- Typhoon Rumbia*, 8/16 – 8/18, $3.1 billion, 22 killed
- Winter Storm Friederike, Western & Central Europe, 1/18, $2.75 billion, 13 killed
- Severe Weather, Rockies, Plains, Midwest, Northeast U.S., 6/17 – 6/21, $2.4 billion, 0 killed
- Winter Storm Riley, Eastern U.S., 3/1 – 3/3, $2.3 billion, 9 killed
- Typhoon Mangkhut, China, Hong Kong, Philippines, 9/15 – 9/18, $2+ billion, 131 killed
- Typhoon Jebi, Japan, 9/4 – 9/5, $2+ billion, 17 killed
- Drought, U.S., 1/1 – 9/30, $2 billion, 0 killed
- Winter Weather, China, 4/2 – 4/18, $1.5 billion, 0 killed
- Severe Weather, Plains, Southeast, Northeast U.S., 3/18 – 3/21, $1.5 billion, 0 killed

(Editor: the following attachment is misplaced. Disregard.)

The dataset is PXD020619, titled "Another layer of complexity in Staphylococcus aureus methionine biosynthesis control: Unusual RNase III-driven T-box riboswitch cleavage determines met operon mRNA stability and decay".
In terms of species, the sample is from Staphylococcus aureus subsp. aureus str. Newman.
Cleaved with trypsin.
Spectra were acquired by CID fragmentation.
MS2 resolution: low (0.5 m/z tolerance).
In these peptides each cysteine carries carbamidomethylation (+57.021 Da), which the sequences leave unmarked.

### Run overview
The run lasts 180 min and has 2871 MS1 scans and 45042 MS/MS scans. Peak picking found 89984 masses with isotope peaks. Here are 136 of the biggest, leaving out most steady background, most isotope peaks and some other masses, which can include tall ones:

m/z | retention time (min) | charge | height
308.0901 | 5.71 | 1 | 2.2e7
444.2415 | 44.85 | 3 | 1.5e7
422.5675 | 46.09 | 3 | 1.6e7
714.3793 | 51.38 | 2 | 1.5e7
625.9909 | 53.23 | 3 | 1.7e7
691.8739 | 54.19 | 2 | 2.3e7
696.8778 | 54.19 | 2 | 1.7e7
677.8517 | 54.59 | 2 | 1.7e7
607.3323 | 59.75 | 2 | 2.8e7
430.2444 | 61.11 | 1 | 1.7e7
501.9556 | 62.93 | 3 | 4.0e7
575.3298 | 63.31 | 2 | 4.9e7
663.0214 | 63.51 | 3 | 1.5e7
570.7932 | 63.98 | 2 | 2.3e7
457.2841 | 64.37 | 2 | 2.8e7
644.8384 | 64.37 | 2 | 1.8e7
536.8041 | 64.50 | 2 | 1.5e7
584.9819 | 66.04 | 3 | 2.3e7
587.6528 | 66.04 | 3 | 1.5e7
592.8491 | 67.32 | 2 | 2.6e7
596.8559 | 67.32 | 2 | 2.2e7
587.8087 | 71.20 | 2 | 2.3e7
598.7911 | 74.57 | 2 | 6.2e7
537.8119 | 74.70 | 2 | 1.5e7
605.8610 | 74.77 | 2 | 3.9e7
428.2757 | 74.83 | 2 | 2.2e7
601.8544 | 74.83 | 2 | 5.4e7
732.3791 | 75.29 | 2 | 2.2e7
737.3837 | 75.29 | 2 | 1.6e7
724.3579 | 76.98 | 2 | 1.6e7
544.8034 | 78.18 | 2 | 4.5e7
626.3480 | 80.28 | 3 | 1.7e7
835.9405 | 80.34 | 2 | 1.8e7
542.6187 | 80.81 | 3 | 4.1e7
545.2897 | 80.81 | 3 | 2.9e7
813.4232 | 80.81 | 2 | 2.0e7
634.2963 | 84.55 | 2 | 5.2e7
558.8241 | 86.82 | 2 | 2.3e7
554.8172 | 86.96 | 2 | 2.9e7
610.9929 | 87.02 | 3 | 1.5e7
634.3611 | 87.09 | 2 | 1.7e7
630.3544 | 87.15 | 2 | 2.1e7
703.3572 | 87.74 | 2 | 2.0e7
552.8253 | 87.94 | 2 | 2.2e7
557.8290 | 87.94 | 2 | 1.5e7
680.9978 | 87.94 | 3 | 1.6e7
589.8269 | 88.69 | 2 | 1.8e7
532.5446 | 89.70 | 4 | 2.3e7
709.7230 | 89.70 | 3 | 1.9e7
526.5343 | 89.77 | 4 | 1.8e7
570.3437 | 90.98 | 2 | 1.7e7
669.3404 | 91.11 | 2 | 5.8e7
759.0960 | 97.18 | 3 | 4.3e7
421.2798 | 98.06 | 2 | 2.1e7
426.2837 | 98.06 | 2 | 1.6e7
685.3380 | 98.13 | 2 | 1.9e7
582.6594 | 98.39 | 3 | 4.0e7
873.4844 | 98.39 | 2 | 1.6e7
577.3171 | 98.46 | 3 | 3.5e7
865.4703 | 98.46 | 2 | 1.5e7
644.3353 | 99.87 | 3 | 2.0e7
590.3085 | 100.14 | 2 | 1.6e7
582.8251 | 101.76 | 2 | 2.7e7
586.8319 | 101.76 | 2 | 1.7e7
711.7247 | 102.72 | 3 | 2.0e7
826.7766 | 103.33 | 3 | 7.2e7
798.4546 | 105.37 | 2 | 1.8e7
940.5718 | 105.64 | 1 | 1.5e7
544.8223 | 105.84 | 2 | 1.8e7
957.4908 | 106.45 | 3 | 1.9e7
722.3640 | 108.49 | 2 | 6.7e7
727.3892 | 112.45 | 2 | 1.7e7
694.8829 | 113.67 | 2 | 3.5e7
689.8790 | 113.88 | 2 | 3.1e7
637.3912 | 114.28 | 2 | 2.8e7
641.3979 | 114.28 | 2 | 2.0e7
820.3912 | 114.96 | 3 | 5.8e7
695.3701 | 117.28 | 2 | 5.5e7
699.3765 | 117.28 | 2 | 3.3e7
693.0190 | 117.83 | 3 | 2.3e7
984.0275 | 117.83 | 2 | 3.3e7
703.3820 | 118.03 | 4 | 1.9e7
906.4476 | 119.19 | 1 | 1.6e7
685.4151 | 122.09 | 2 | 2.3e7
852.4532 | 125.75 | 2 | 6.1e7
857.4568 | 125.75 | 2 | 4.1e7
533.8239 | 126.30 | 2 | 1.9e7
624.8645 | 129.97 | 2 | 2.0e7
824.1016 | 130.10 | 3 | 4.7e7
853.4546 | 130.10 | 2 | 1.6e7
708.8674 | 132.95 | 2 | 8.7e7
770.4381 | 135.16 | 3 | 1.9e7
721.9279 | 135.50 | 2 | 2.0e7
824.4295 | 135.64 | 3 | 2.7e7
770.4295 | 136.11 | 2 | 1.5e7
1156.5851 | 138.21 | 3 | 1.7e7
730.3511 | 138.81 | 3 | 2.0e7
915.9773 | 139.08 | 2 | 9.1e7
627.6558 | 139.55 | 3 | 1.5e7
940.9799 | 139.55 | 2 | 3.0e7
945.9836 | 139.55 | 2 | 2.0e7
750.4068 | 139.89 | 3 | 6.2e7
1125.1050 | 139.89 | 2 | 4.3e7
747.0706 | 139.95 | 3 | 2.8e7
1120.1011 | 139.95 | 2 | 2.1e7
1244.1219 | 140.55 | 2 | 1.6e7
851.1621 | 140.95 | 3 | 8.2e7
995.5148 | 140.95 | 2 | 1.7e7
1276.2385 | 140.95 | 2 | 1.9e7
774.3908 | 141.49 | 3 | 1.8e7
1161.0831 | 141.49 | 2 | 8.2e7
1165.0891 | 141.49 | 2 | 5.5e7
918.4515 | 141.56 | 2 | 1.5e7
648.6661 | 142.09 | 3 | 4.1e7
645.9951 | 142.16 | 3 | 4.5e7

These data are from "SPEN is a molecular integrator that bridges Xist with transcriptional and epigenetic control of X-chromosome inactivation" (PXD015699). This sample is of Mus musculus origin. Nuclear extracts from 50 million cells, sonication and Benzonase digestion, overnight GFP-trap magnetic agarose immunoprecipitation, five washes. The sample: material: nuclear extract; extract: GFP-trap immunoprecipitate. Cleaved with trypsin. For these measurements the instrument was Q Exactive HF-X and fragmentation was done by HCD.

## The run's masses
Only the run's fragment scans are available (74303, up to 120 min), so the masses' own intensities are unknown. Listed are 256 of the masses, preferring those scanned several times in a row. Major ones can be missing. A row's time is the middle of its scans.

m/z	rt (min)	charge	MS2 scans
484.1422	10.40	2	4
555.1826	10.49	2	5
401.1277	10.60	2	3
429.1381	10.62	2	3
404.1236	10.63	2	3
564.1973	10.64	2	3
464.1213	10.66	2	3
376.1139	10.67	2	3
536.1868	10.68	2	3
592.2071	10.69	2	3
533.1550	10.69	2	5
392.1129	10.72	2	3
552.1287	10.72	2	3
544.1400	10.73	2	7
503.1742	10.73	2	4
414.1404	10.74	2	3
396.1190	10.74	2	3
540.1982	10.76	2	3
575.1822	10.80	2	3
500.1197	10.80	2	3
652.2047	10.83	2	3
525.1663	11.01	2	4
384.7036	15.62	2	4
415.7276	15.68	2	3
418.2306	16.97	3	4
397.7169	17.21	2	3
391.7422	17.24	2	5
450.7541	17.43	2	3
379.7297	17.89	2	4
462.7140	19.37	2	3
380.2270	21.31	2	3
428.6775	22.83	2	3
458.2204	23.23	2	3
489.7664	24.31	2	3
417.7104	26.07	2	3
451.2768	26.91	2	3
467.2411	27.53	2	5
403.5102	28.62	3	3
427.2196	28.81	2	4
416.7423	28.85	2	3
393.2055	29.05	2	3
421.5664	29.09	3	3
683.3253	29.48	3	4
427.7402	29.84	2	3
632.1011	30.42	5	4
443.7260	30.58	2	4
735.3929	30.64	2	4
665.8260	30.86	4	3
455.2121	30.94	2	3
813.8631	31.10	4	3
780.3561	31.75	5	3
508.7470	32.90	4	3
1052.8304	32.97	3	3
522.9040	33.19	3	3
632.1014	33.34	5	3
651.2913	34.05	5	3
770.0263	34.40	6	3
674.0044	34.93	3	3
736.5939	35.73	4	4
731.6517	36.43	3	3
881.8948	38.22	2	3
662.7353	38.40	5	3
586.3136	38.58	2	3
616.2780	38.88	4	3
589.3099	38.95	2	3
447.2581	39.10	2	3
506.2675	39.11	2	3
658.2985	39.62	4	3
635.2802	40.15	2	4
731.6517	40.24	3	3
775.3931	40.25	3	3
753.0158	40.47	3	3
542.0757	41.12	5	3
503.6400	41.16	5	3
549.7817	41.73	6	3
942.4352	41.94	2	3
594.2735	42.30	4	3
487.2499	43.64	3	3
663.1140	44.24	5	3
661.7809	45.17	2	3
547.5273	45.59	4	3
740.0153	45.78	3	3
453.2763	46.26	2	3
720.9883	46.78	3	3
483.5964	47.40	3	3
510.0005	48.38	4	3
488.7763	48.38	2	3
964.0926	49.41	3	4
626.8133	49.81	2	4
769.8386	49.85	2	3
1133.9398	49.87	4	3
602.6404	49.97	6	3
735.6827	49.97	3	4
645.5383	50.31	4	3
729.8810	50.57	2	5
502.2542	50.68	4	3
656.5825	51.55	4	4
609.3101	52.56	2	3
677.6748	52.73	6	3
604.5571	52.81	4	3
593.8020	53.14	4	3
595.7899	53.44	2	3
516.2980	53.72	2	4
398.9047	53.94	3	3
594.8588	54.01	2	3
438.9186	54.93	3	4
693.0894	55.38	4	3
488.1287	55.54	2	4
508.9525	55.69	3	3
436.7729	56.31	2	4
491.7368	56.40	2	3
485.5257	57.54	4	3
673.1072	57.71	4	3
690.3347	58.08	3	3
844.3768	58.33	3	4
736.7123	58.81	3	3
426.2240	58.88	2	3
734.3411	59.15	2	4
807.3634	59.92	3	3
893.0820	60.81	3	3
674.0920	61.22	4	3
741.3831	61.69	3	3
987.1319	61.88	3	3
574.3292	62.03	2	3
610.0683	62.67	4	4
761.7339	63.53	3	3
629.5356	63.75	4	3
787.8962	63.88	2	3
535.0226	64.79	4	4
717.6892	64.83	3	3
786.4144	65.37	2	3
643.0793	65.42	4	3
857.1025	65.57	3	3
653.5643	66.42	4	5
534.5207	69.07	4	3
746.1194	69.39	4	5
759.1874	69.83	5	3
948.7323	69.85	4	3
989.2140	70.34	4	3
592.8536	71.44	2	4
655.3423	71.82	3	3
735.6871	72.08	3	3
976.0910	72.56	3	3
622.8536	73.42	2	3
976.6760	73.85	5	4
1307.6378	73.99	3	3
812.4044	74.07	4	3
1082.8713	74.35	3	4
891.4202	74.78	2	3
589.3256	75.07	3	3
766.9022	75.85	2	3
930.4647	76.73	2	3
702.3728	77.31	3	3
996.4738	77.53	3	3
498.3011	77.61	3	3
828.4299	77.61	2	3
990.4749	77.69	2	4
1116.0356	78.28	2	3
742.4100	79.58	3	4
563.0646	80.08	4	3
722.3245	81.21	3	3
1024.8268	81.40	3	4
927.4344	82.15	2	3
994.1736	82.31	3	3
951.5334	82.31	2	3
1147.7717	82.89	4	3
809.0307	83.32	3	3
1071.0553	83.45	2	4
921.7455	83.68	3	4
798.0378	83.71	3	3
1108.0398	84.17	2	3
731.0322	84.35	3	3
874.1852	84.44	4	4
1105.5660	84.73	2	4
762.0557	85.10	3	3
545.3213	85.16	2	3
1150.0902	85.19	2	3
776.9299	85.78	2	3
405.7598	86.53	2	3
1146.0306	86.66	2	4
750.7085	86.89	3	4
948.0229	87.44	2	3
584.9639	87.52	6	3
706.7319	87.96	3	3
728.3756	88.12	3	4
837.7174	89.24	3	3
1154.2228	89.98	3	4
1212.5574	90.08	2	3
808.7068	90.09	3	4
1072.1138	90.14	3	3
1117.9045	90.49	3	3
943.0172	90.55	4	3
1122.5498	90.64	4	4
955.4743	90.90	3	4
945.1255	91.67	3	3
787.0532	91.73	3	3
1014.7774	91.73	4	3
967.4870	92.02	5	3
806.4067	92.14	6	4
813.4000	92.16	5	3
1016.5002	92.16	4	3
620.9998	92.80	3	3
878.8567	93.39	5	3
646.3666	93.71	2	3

- Severe Weather, Rockies, Plains, Midwest, Northeast U.S., 5/12 – 5/16, $1.45 billion, 0 killed
- Severe Weather*, 4/28 – 5/5 Plains, Midwest U.S., $1.4 billion, 0 killed
- Wildfire, California (U.S.), 8/1 – 8/31, $1.3 billion, 14 killed
- Flooding, China, 5/1 – 6/30, $1.3 billion, 108 killed
- Winter Storms Eleanor & Carmen, Western & Central Europe, 1/1 – 1/4, $1.3 billion, 7 killed
- Severe Weather, Plains, Midwest, Southeast, Northeast U.S., 4/13 – 4/17, $1.3 billion, 6 killed
- Drought, South Africa, 1/1 – 5/31, $1.2 billion, 0 killed
- Drought, Australia, 1/1 – 8/1, $1.2 billion, 0 killed
- Severe Weather*, 6/3 – 6/7, Plains, Midwest, Southeast U.S., $1.1 billion, 0 killed
- Winter Storm Grayson, Central & Eastern U.S., 1/3 – 1/5, $1.1 billion, 22 killed
- Winter Weather, China, 1/24 – 1/29, $1.1 billion, 2 killed
- Drought, India, 6/1 – 10/1, $1.1 billion, 0 killed
- California wildfires, 7/24 – 8/1, $1 billion, 6 killed